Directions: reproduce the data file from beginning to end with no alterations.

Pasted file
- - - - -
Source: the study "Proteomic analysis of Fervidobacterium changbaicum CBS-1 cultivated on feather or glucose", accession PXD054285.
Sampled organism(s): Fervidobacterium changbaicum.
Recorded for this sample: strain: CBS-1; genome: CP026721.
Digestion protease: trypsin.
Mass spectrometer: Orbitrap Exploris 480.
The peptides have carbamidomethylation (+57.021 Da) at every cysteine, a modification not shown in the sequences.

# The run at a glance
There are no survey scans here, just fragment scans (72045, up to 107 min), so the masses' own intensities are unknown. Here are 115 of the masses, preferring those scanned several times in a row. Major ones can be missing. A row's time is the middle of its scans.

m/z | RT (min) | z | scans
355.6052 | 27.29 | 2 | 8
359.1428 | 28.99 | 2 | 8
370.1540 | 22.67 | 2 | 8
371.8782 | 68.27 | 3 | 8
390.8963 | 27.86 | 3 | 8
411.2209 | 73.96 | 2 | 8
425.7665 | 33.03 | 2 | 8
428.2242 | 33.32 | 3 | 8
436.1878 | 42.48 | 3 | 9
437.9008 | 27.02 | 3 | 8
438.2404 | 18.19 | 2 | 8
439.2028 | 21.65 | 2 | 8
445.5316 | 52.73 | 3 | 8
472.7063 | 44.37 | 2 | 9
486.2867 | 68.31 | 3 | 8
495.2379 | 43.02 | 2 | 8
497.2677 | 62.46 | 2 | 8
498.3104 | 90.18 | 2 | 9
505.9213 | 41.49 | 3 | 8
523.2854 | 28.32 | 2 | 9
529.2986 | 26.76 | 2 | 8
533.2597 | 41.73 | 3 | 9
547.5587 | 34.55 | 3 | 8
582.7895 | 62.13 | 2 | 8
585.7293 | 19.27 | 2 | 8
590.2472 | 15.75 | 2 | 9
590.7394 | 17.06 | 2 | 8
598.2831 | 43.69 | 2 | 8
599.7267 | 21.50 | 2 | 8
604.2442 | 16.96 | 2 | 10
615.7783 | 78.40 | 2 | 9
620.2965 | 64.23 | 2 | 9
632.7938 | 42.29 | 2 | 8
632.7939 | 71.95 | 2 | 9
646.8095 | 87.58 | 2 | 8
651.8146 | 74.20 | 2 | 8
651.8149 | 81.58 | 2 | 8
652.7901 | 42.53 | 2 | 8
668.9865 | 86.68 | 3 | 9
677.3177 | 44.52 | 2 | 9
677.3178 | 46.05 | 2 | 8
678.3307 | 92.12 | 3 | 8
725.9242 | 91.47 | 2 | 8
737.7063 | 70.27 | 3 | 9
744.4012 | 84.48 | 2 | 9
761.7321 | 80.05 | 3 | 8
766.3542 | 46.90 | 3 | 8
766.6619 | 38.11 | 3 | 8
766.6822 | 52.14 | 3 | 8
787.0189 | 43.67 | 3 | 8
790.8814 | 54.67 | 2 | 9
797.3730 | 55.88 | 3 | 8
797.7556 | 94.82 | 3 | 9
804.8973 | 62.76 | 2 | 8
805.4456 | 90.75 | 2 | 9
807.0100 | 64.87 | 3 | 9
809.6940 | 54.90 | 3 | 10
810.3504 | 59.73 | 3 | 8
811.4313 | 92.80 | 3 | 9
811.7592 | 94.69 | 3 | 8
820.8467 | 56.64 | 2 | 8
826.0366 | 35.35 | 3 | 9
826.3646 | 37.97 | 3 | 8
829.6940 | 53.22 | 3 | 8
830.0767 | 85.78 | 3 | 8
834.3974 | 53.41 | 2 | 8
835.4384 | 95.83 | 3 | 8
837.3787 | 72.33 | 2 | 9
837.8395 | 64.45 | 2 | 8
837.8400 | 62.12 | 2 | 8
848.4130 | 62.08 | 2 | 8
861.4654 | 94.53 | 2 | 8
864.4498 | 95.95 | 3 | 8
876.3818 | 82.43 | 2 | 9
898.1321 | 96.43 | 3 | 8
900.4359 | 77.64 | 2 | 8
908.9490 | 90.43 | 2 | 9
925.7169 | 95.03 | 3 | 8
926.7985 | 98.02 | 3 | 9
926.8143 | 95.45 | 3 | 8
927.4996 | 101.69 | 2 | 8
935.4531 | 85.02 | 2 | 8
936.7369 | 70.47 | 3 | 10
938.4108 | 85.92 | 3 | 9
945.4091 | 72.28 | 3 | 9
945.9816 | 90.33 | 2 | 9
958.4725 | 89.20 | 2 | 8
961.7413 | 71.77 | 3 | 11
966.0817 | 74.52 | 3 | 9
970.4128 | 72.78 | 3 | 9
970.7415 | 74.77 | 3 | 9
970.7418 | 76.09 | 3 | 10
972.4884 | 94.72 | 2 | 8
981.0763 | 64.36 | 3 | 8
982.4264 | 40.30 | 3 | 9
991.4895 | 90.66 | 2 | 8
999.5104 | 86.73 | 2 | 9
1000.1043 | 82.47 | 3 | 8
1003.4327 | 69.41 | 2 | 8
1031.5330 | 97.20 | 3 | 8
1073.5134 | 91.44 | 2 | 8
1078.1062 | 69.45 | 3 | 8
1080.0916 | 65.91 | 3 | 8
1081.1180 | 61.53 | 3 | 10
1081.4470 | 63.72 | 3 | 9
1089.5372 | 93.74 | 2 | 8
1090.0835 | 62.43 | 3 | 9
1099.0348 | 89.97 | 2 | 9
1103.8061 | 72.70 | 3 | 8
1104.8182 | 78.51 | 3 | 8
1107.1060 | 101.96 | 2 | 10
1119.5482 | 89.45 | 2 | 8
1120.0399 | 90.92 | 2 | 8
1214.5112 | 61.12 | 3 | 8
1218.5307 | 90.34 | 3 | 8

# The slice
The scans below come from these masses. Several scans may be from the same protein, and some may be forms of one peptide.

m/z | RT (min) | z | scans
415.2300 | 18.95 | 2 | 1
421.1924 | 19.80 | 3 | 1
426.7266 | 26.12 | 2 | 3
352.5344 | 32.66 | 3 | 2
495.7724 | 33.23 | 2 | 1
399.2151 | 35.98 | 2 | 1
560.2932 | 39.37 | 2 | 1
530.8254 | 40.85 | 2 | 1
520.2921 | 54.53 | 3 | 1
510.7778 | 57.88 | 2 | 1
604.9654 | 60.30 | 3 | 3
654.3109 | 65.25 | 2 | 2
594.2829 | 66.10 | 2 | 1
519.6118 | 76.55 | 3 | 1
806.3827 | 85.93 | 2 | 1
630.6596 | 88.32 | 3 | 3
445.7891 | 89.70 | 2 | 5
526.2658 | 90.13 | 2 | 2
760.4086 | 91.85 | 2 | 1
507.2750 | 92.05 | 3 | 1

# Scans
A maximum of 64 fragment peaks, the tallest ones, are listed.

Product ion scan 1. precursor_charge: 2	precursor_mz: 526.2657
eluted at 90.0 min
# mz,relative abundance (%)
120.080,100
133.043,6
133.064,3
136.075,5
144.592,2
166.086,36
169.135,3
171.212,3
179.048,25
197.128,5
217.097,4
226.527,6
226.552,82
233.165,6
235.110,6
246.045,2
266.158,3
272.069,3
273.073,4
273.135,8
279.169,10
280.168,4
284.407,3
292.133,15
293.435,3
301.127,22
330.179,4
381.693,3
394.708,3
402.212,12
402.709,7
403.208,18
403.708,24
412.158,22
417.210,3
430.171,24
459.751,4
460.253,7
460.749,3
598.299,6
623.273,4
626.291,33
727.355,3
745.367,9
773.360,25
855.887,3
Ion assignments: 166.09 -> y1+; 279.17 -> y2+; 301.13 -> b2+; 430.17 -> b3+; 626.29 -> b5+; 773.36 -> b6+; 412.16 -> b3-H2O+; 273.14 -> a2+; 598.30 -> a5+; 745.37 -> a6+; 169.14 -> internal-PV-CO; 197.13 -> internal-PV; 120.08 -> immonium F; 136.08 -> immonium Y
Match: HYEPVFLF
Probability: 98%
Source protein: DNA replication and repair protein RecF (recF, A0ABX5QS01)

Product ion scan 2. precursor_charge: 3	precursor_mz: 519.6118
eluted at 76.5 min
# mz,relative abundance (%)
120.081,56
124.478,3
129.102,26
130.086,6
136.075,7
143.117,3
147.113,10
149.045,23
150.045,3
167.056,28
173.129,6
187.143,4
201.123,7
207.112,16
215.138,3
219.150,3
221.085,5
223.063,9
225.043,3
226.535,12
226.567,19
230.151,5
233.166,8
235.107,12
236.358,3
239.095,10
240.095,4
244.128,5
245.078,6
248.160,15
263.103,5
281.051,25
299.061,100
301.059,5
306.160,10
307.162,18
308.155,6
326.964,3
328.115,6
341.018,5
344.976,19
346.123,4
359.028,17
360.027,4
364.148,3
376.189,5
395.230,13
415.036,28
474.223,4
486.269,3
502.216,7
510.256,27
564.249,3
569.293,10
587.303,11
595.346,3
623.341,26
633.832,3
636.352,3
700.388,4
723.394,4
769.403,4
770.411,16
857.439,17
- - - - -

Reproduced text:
Source: the study "Proteomic analysis of Fervidobacterium changbaicum CBS-1 cultivated on feather or glucose", accession PXD054285.
Sampled organism(s): Fervidobacterium changbaicum.
Recorded for this sample: strain: CBS-1; genome: CP026721.
Digestion protease: trypsin.
Mass spectrometer: Orbitrap Exploris 480.
The peptides have carbamidomethylation (+57.021 Da) at every cysteine, a modification not shown in the sequences.

# The run at a glance
There are no survey scans here, just fragment scans (72045, up to 107 min), so the masses' own intensities are unknown. Here are 115 of the masses, preferring those scanned several times in a row. Major ones can be missing. A row's time is the middle of its scans.

m/z | RT (min) | z | scans
355.6052 | 27.29 | 2 | 8
359.1428 | 28.99 | 2 | 8
370.1540 | 22.67 | 2 | 8
371.8782 | 68.27 | 3 | 8
390.8963 | 27.86 | 3 | 8
411.2209 | 73.96 | 2 | 8
425.7665 | 33.03 | 2 | 8
428.2242 | 33.32 | 3 | 8
436.1878 | 42.48 | 3 | 9
437.9008 | 27.02 | 3 | 8
438.2404 | 18.19 | 2 | 8
439.2028 | 21.65 | 2 | 8
445.5316 | 52.73 | 3 | 8
472.7063 | 44.37 | 2 | 9
486.2867 | 68.31 | 3 | 8
495.2379 | 43.02 | 2 | 8
497.2677 | 62.46 | 2 | 8
498.3104 | 90.18 | 2 | 9
505.9213 | 41.49 | 3 | 8
523.2854 | 28.32 | 2 | 9
529.2986 | 26.76 | 2 | 8
533.2597 | 41.73 | 3 | 9
547.5587 | 34.55 | 3 | 8
582.7895 | 62.13 | 2 | 8
585.7293 | 19.27 | 2 | 8
590.2472 | 15.75 | 2 | 9
590.7394 | 17.06 | 2 | 8
598.2831 | 43.69 | 2 | 8
599.7267 | 21.50 | 2 | 8
604.2442 | 16.96 | 2 | 10
615.7783 | 78.40 | 2 | 9
620.2965 | 64.23 | 2 | 9
632.7938 | 42.29 | 2 | 8
632.7939 | 71.95 | 2 | 9
646.8095 | 87.58 | 2 | 8
651.8146 | 74.20 | 2 | 8
651.8149 | 81.58 | 2 | 8
652.7901 | 42.53 | 2 | 8
668.9865 | 86.68 | 3 | 9
677.3177 | 44.52 | 2 | 9
677.3178 | 46.05 | 2 | 8
678.3307 | 92.12 | 3 | 8
725.9242 | 91.47 | 2 | 8
737.7063 | 70.27 | 3 | 9
744.4012 | 84.48 | 2 | 9
761.7321 | 80.05 | 3 | 8
766.3542 | 46.90 | 3 | 8
766.6619 | 38.11 | 3 | 8
766.6822 | 52.14 | 3 | 8
787.0189 | 43.67 | 3 | 8
790.8814 | 54.67 | 2 | 9
797.3730 | 55.88 | 3 | 8
797.7556 | 94.82 | 3 | 9
804.8973 | 62.76 | 2 | 8
805.4456 | 90.75 | 2 | 9
807.0100 | 64.87 | 3 | 9
809.6940 | 54.90 | 3 | 10
810.3504 | 59.73 | 3 | 8
811.4313 | 92.80 | 3 | 9
811.7592 | 94.69 | 3 | 8
820.8467 | 56.64 | 2 | 8
826.0366 | 35.35 | 3 | 9
826.3646 | 37.97 | 3 | 8
829.6940 | 53.22 | 3 | 8
830.0767 | 85.78 | 3 | 8
834.3974 | 53.41 | 2 | 8
835.4384 | 95.83 | 3 | 8
837.3787 | 72.33 | 2 | 9
837.8395 | 64.45 | 2 | 8
837.8400 | 62.12 | 2 | 8
848.4130 | 62.08 | 2 | 8
861.4654 | 94.53 | 2 | 8
864.4498 | 95.95 | 3 | 8
876.3818 | 82.43 | 2 | 9
898.1321 | 96.43 | 3 | 8
900.4359 | 77.64 | 2 | 8
908.9490 | 90.43 | 2 | 9
925.7169 | 95.03 | 3 | 8
926.7985 | 98.02 | 3 | 9
926.8143 | 95.45 | 3 | 8
927.4996 | 101.69 | 2 | 8
935.4531 | 85.02 | 2 | 8
936.7369 | 70.47 | 3 | 10
938.4108 | 85.92 | 3 | 9
945.4091 | 72.28 | 3 | 9
945.9816 | 90.33 | 2 | 9
958.4725 | 89.20 | 2 | 8
961.7413 | 71.77 | 3 | 11
966.0817 | 74.52 | 3 | 9
970.4128 | 72.78 | 3 | 9
970.7415 | 74.77 | 3 | 9
970.7418 | 76.09 | 3 | 10
972.4884 | 94.72 | 2 | 8
981.0763 | 64.36 | 3 | 8
982.4264 | 40.30 | 3 | 9
991.4895 | 90.66 | 2 | 8
999.5104 | 86.73 | 2 | 9
1000.1043 | 82.47 | 3 | 8
1003.4327 | 69.41 | 2 | 8
1031.5330 | 97.20 | 3 | 8
1073.5134 | 91.44 | 2 | 8
1078.1062 | 69.45 | 3 | 8
1080.0916 | 65.91 | 3 | 8
1081.1180 | 61.53 | 3 | 10
1081.4470 | 63.72 | 3 | 9
1089.5372 | 93.74 | 2 | 8
1090.0835 | 62.43 | 3 | 9
1099.0348 | 89.97 | 2 | 9
1103.8061 | 72.70 | 3 | 8
1104.8182 | 78.51 | 3 | 8
1107.1060 | 101.96 | 2 | 10
1119.5482 | 89.45 | 2 | 8
1120.0399 | 90.92 | 2 | 8
1214.5112 | 61.12 | 3 | 8
1218.5307 | 90.34 | 3 | 8

# The slice
The scans below come from these masses. Several scans may be from the same protein, and some may be forms of one peptide.

m/z | RT (min) | z | scans
415.2300 | 18.95 | 2 | 1
421.1924 | 19.80 | 3 | 1
426.7266 | 26.12 | 2 | 3
352.5344 | 32.66 | 3 | 2
495.7724 | 33.23 | 2 | 1
399.2151 | 35.98 | 2 | 1
560.2932 | 39.37 | 2 | 1
530.8254 | 40.85 | 2 | 1
520.2921 | 54.53 | 3 | 1
510.7778 | 57.88 | 2 | 1
604.9654 | 60.30 | 3 | 3
654.3109 | 65.25 | 2 | 2
594.2829 | 66.10 | 2 | 1
519.6118 | 76.55 | 3 | 1
806.3827 | 85.93 | 2 | 1
630.6596 | 88.32 | 3 | 3
445.7891 | 89.70 | 2 | 5
526.2658 | 90.13 | 2 | 2
760.4086 | 91.85 | 2 | 1
507.2750 | 92.05 | 3 | 1

# Scans
A maximum of 64 fragment peaks, the tallest ones, are listed.

Product ion scan 1. precursor_charge: 2	precursor_mz: 526.2657
eluted at 90.0 min
# mz,relative abundance (%)
120.080,100
133.043,6
133.064,3
136.075,5
144.592,2
166.086,36
169.135,3
171.212,3
179.048,25
197.128,5
217.097,4
226.527,6
226.552,82
233.165,6
235.110,6
246.045,2
266.158,3
272.069,3
273.073,4
273.135,8
279.169,10
280.168,4
284.407,3
292.133,15
293.435,3
301.127,22
330.179,4
381.693,3
394.708,3
402.212,12
402.709,7
403.208,18
403.708,24
412.158,22
417.210,3
430.171,24
459.751,4
460.253,7
460.749,3
598.299,6
623.273,4
626.291,33
727.355,3
745.367,9
773.360,25
855.887,3
Ion assignments: 166.09 -> y1+; 279.17 -> y2+; 301.13 -> b2+; 430.17 -> b3+; 626.29 -> b5+; 773.36 -> b6+; 412.16 -> b3-H2O+; 273.14 -> a2+; 598.30 -> a5+; 745.37 -> a6+; 169.14 -> internal-PV-CO; 197.13 -> internal-PV; 120.08 -> immonium F; 136.08 -> immonium Y
Match: HYEPVFLF
Probability: 98%
Source protein: DNA replication and repair protein RecF (recF, A0ABX5QS01)

Product ion scan 2. precursor_charge: 3	precursor_mz: 519.6118
eluted at 76.5 min
# mz,relative abundance (%)
120.081,56
124.478,3
129.102,26
130.086,6
136.075,7
143.117,3
147.113,10
149.045,23
150.045,3
167.056,28
173.129,6
187.143,4
201.123,7
207.112,16
215.138,3
219.150,3
221.085,5
223.063,9
225.043,3
226.535,12
226.567,19
230.151,5
233.166,8
235.107,12
236.358,3
239.095,10
240.095,4
244.128,5
245.078,6
248.160,15
263.103,5
281.051,25
299.061,100
301.059,5
306.160,10
307.162,18
308.155,6
326.964,3
328.115,6
341.018,5
344.976,19
346.123,4
359.028,17
360.027,4
364.148,3
376.189,5
395.230,13
415.036,28
474.223,4
486.269,3
502.216,7
510.256,27
564.249,3
569.293,10
587.303,11
595.346,3
623.341,26
633.832,3
636.352,3
700.388,4
723.394,4
769.403,4
770.411,16
857.439,17